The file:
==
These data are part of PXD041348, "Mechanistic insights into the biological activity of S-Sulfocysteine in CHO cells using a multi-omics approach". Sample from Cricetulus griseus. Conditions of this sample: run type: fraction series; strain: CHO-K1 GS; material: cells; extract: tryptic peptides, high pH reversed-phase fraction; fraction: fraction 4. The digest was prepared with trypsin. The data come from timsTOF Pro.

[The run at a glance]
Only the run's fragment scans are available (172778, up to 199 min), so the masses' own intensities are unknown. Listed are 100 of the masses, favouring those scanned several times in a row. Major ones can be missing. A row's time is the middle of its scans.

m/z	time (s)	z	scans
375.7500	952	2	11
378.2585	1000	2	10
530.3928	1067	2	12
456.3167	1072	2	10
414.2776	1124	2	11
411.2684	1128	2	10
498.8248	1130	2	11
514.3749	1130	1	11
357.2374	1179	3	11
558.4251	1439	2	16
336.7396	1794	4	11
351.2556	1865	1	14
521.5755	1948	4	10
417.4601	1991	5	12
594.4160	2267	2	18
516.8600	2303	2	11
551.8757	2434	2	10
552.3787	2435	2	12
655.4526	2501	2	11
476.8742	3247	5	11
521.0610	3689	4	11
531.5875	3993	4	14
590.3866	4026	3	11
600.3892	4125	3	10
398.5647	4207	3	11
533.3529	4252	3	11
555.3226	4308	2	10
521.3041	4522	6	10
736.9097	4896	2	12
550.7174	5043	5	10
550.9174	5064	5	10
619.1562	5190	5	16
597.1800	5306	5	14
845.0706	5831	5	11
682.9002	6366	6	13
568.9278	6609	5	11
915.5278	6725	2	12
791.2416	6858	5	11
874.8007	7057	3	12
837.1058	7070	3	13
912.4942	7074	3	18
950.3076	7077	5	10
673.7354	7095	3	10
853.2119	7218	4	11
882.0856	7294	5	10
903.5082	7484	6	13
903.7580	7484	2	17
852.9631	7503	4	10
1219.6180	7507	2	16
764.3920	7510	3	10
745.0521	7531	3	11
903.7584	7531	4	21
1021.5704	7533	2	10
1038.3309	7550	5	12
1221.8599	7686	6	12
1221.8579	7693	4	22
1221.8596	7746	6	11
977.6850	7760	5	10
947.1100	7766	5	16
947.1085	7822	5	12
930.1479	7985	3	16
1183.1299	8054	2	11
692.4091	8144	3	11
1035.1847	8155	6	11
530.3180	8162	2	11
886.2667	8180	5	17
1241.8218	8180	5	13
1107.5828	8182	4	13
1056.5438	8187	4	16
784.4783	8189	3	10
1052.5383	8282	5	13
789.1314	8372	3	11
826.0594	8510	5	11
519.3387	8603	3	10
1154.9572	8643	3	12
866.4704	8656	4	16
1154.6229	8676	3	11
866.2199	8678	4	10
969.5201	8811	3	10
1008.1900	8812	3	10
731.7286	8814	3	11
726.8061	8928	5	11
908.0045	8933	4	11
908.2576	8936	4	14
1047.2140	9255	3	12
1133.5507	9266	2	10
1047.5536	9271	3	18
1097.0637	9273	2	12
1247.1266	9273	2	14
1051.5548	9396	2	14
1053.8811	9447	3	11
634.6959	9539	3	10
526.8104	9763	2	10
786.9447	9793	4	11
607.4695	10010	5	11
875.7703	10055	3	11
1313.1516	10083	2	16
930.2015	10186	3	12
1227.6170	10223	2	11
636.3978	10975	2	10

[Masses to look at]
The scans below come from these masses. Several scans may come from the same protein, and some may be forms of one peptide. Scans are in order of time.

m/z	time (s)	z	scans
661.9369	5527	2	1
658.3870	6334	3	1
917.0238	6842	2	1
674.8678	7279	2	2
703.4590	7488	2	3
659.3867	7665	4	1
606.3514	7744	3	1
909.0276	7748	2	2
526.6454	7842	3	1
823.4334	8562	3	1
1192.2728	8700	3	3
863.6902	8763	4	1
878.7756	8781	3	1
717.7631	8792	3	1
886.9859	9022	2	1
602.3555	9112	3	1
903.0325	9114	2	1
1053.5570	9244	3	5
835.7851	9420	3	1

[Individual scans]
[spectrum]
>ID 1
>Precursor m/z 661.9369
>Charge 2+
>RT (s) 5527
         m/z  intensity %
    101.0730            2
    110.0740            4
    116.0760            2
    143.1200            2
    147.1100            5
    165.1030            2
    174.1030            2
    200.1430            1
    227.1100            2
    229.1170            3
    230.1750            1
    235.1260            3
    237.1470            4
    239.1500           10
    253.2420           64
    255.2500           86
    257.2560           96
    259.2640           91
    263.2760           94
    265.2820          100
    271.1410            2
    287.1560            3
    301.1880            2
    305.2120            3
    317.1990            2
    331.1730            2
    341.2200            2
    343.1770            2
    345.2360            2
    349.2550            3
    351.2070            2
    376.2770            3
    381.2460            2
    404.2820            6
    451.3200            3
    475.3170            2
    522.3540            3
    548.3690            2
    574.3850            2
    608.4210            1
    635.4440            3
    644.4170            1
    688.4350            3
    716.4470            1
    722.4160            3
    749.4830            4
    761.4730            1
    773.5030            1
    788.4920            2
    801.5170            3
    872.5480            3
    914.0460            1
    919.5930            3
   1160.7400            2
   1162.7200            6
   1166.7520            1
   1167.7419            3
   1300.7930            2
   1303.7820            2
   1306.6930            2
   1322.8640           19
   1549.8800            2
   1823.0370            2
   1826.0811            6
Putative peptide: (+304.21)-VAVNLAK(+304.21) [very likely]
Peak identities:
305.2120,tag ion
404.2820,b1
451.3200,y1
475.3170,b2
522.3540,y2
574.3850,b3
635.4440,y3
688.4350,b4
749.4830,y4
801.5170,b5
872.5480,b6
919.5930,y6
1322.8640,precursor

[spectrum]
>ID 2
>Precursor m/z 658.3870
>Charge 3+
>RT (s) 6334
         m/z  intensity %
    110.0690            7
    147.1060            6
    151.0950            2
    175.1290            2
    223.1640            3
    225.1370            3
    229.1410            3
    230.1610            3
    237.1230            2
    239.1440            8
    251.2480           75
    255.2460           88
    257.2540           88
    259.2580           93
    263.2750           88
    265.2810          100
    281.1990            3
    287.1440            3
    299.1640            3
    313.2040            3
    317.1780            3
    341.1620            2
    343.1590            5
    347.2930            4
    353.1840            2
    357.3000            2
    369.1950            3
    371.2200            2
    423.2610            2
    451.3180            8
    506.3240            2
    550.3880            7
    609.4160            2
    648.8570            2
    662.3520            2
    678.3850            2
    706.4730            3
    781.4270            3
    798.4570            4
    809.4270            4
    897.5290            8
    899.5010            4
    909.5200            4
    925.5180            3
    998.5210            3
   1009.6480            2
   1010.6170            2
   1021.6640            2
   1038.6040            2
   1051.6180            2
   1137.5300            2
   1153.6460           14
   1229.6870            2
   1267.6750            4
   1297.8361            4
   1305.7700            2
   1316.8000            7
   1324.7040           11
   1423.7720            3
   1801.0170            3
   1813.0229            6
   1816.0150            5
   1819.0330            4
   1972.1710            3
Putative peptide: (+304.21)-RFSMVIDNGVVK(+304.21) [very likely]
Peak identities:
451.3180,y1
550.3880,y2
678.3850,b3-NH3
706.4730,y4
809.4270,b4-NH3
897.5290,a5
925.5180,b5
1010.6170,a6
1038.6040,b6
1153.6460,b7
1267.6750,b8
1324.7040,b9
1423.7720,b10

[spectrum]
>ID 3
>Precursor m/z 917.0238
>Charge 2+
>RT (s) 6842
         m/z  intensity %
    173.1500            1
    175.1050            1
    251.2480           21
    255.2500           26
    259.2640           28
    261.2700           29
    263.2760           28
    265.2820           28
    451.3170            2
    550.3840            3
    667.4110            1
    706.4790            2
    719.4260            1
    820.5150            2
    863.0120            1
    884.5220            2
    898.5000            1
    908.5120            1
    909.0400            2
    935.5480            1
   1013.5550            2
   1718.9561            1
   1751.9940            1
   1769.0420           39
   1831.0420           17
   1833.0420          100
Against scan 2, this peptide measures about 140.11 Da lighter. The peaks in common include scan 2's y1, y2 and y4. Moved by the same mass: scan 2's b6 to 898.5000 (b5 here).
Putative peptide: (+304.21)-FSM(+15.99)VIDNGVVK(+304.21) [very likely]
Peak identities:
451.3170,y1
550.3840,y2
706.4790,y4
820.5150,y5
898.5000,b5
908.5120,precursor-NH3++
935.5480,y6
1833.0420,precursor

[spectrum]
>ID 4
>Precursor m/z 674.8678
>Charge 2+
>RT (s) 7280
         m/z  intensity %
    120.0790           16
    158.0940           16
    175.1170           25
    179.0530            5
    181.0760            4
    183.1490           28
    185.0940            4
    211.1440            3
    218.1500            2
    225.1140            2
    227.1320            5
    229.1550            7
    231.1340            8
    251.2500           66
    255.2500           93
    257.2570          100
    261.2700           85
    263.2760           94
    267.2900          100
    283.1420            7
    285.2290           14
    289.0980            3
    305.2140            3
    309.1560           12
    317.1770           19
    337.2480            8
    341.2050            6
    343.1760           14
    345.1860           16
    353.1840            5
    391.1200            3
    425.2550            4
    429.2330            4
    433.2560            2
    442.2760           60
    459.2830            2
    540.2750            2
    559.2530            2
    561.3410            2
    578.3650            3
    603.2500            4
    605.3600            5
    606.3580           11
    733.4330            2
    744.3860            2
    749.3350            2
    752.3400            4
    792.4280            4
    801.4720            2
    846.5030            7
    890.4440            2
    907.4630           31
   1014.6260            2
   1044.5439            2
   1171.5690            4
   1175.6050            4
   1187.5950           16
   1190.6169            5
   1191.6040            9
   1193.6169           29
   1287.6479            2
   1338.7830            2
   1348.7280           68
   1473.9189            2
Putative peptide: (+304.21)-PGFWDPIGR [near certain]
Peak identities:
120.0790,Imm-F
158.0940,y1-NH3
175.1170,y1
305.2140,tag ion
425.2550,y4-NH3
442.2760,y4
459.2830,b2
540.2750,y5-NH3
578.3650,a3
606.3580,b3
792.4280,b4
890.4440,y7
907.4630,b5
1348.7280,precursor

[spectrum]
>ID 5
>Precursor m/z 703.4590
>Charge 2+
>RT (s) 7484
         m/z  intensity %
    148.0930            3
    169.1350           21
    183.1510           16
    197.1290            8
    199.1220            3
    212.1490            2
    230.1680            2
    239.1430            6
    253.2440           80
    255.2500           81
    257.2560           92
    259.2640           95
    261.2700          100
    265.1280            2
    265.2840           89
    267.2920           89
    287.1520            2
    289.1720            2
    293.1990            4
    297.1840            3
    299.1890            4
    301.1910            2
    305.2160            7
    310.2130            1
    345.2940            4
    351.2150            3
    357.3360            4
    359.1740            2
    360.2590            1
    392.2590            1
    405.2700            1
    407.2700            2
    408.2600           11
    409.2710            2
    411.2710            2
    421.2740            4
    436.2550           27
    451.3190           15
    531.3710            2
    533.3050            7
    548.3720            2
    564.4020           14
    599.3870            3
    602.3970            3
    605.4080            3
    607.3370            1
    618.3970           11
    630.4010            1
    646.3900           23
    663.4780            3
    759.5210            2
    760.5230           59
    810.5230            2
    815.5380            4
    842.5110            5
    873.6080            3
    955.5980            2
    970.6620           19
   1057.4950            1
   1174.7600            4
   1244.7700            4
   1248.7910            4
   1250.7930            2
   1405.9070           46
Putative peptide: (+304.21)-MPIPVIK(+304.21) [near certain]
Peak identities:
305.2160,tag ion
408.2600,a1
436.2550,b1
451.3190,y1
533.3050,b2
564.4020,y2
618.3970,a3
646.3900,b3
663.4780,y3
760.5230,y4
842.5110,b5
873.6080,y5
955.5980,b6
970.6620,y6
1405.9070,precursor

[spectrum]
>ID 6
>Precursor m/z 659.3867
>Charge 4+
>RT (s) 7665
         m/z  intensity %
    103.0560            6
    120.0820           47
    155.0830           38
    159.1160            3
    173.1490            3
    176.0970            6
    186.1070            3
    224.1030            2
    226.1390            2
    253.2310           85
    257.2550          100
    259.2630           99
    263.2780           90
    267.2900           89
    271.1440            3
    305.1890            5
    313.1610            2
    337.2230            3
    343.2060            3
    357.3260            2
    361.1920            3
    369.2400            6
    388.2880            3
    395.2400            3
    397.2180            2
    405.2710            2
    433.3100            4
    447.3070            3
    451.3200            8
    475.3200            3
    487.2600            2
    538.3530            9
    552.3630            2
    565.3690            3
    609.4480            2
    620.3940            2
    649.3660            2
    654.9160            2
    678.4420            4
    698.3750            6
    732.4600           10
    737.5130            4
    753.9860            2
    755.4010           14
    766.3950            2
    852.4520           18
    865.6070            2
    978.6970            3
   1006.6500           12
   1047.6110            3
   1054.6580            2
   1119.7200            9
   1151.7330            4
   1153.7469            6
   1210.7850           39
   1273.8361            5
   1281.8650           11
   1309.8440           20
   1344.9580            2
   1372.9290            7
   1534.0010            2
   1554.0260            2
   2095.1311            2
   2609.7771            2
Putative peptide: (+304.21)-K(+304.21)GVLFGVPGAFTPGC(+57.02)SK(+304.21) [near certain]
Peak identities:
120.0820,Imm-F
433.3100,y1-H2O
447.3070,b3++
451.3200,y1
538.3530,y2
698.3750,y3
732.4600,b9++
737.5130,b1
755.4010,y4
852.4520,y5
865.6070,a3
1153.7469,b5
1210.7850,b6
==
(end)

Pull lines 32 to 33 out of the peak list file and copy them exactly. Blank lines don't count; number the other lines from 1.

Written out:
521.3041	4522	6	10
736.9097	4896	2	12